To Prevent a Murder

Lieutenant Edwige Barre found the wind from the mountainside much colder than she expected. It was nighttime, 19 January, and there was a blanket of snow covering the streets, and more was threatening.

She had to hurry, as she didn’t have much time and didn’t want to get caught. Her all-black bodysuit and the shadows would help camouflage her movements.

Though alone for this part of the mission, Edwige was a member of a much larger team. Five other time-transitioning units were training to continue the experiment, should this one fail.

“What happens if we change something and some members disappear?” she had asked.

“We don’t think anyone will be affected, but if that does, we’re five-deep, and someone will take our place,” the project director said. “That includes you and me.”

To know anything more beyond preventing the murder of this woman was above her pay grade.

Not only was she selected because of her physical skills and courage, but also like the woman and man she was tracking, she spoke French and Cajun fluently. She was also the average height of a woman for the time and could blend in if somehow she were to become trapped.

It had been a painful transition from where her journey started, and her body felt like a pincushion, her mind slightly muddled. She had never experienced anything like it during her lengthy training period.

Though disoriented, she found the female target’s home with ease. Entry was even less of a problem as she forced the backdoor open.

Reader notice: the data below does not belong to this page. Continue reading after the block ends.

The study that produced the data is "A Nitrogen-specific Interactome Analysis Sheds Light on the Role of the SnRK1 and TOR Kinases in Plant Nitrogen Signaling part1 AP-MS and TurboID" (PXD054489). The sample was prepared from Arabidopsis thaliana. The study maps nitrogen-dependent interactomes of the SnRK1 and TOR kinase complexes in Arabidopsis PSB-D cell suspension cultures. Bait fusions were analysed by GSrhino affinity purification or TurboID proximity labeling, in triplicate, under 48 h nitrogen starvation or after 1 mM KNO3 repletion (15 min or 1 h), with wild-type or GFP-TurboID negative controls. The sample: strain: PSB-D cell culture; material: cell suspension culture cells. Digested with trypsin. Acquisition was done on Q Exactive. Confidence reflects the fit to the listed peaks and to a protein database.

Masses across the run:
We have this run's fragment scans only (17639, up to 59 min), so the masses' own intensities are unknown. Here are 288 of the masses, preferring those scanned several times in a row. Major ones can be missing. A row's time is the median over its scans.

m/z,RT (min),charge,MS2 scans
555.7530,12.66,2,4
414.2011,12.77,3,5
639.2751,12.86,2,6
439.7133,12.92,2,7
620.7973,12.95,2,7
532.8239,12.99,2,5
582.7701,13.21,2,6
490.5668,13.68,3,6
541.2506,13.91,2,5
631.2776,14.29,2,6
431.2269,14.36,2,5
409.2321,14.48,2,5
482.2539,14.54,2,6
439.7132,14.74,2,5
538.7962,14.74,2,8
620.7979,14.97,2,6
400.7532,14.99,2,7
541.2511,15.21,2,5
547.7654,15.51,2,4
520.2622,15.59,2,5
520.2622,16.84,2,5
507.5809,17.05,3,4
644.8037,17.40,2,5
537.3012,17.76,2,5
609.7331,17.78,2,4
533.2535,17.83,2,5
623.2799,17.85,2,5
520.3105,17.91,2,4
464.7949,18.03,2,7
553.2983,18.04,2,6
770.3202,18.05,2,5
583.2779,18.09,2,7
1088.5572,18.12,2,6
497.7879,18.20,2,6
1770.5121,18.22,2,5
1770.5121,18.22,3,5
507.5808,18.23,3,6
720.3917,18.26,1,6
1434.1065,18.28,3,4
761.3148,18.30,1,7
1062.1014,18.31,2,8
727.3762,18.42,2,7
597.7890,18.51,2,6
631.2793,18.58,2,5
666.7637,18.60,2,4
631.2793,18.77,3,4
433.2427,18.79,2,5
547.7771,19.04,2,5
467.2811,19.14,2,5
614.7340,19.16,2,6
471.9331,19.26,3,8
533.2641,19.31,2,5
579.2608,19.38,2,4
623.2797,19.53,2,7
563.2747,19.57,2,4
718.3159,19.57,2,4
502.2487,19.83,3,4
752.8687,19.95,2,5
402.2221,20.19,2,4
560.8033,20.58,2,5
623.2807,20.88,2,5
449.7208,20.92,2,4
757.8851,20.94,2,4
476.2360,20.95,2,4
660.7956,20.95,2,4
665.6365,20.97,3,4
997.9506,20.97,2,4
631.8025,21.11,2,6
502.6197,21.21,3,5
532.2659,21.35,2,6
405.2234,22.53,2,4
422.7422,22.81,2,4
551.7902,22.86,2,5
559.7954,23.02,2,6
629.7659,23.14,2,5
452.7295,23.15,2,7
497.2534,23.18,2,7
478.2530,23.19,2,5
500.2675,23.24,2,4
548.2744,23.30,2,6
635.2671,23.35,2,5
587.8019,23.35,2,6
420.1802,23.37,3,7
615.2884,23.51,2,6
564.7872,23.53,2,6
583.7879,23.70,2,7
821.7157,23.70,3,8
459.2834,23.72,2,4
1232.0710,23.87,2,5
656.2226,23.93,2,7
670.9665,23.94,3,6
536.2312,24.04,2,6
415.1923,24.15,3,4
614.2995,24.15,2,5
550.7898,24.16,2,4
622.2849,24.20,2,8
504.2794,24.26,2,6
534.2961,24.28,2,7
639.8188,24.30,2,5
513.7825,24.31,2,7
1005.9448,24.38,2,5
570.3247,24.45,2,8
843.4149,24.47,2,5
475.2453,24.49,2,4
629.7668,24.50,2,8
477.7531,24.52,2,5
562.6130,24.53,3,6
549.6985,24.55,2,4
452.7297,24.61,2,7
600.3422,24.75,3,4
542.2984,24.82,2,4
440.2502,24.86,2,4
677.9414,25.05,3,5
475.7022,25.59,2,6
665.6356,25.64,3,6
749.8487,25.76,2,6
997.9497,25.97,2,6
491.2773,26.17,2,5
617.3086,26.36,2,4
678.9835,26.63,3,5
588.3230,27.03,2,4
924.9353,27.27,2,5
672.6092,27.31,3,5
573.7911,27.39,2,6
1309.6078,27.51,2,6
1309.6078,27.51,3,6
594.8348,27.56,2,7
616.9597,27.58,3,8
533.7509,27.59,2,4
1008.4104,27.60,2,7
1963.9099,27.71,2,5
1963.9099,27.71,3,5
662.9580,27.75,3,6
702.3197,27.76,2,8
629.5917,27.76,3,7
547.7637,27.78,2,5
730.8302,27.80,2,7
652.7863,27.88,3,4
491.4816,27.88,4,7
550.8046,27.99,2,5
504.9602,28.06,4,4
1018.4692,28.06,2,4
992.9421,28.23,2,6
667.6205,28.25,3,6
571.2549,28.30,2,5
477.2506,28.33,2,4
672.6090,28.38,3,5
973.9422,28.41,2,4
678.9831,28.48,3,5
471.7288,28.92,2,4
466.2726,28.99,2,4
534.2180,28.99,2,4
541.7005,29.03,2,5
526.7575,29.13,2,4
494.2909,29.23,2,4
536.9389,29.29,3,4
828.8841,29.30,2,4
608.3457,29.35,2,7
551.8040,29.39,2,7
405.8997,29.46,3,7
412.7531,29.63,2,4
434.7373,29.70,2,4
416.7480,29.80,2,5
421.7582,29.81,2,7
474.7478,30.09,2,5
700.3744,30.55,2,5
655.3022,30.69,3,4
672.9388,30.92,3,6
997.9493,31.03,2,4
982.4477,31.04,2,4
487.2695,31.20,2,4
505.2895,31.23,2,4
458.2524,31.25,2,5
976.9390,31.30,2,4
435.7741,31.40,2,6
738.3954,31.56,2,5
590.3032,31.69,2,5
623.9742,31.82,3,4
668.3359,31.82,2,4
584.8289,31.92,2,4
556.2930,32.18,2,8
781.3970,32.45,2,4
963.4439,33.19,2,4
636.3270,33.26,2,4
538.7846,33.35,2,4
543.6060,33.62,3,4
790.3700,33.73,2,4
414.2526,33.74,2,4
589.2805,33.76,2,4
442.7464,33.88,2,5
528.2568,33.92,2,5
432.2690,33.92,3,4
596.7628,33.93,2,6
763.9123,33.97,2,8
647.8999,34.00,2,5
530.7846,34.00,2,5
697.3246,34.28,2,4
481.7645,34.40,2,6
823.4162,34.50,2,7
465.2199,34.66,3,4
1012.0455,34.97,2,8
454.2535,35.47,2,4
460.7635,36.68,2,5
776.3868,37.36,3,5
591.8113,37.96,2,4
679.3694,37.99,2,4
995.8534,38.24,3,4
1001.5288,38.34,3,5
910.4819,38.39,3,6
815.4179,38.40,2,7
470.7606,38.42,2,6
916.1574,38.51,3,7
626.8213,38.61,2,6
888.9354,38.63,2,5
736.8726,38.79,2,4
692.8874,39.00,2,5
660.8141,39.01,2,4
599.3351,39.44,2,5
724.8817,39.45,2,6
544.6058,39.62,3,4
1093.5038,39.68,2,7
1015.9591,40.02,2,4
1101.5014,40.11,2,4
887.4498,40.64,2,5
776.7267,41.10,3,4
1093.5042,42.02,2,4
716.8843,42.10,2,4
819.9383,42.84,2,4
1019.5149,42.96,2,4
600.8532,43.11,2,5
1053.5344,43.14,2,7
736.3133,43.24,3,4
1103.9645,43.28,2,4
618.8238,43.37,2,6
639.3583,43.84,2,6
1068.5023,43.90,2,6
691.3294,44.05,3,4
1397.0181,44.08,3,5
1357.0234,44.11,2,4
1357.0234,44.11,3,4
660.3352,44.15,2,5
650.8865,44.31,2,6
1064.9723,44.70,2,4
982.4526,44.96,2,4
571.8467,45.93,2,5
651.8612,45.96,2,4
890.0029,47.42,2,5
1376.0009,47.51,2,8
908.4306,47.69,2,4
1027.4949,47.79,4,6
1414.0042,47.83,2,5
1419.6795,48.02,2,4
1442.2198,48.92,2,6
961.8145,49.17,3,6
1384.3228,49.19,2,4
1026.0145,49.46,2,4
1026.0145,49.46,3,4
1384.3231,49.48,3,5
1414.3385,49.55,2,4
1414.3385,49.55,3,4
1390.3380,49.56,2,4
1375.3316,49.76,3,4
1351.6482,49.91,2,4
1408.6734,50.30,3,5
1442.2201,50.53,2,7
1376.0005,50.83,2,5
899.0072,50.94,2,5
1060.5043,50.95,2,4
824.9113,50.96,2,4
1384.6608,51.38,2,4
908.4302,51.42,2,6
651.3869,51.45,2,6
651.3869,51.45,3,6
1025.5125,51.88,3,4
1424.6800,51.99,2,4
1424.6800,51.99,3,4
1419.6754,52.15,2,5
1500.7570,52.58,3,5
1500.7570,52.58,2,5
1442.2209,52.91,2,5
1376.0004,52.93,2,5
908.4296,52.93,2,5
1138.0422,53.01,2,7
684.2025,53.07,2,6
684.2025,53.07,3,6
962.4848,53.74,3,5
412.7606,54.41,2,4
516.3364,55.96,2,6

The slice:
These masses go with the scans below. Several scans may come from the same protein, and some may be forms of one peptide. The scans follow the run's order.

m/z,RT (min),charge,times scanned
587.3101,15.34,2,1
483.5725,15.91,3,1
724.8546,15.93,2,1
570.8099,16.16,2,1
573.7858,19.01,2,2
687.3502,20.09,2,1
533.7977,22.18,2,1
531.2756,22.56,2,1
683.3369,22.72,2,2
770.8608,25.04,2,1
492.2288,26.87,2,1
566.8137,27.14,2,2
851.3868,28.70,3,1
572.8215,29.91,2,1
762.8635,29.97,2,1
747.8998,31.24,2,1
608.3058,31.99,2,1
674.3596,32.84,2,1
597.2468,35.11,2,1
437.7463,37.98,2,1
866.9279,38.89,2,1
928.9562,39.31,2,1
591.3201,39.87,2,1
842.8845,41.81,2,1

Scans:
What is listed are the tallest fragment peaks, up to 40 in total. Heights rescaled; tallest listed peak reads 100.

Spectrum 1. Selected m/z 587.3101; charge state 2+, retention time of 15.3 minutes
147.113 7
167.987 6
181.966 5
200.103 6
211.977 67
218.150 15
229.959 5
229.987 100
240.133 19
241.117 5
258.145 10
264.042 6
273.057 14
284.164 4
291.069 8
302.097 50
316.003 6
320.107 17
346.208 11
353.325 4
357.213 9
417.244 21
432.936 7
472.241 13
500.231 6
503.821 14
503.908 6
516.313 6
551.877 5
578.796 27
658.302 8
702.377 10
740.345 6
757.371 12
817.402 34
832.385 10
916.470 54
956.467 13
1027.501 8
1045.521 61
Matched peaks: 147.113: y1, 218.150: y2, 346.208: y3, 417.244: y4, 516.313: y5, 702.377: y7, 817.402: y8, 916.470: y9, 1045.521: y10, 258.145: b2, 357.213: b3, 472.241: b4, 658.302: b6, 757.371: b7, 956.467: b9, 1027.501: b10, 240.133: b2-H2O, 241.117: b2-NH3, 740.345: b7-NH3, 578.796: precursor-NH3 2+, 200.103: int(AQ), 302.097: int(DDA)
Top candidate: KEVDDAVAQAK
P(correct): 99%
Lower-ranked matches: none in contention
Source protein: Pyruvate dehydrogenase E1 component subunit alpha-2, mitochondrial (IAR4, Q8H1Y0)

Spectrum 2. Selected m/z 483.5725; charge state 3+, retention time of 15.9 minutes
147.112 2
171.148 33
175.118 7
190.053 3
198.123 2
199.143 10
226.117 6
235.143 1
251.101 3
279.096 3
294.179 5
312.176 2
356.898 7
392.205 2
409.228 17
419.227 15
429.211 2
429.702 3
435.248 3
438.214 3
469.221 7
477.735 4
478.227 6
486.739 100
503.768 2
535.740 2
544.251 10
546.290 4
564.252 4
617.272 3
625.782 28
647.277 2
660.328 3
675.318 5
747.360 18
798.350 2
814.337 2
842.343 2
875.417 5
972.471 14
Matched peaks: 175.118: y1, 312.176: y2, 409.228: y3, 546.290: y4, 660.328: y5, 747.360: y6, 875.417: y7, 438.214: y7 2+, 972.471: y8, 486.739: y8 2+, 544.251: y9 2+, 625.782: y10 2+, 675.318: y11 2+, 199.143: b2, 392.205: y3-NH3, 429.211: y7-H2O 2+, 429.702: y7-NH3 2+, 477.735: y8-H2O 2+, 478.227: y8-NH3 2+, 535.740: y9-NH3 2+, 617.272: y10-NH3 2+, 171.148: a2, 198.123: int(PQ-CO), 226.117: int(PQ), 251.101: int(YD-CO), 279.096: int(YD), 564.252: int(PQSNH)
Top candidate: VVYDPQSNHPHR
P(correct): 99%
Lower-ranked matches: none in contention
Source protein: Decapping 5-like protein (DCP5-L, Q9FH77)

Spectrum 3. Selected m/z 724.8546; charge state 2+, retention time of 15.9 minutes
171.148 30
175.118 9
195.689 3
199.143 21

While the team had no idea of the home’s layout, it took Edwige seconds to locate the bedroom and slip beneath the bed. While she didn’t have any way of measuring time, she figured she had less than 30 minutes for her target to return home.

Juliette was angry. For all the good she did for Virginia City, its people still treated her like a two-bit whore.

She stormed down the hillside street from Piper’s Opera House, where Mark Twain was lecturing, towards her small home on D Street. On the opposite side walked Jean Marie.

He called out, “Bonjour, Mademoiselle Juliette!”

She did not return the greeting as she continued hurriedly down the street.

Jean Marie looked back at her in anger and gruffed, “Ignoré par une pute maudite.”

Jean Marie spoke no English and could barely order the beer he was drinking. As he stood, back against the far wall, the loner thought about Juliette’s snub and growing angrier by the minute.

After four more beers and six shots of whiskey, he left the saloon and wandered about the town, looking for a place to sleep that was out of the wind. Then he had an idea.

The door to the house opened and closed. Edwige could hear Juliette muttering about her treatment and how one-day people would realize how much she had done for this ‘trou de merde’ of a town.

Within a couple of minutes, Juliette was in bed, and less than half an hour, she was sound asleep. Quietly, Edwige slipped from her hiding spot and took a position in the far corner of the room, near the closed door.

Then there was a loud thump from somewhere beyond the bedroom.

“Jean Marie,” Edwige thought.

The noise startled Juliette from her sleep, and she rolled over to listen. Juliette pulled on a pair of crinoline drawers she had at the foot of her bed, then picked up a piece of wood as she got out of bed.

How she saw Edwige, the Lieutenant had no idea. She was practically invisible in her black clothing and the lightless room.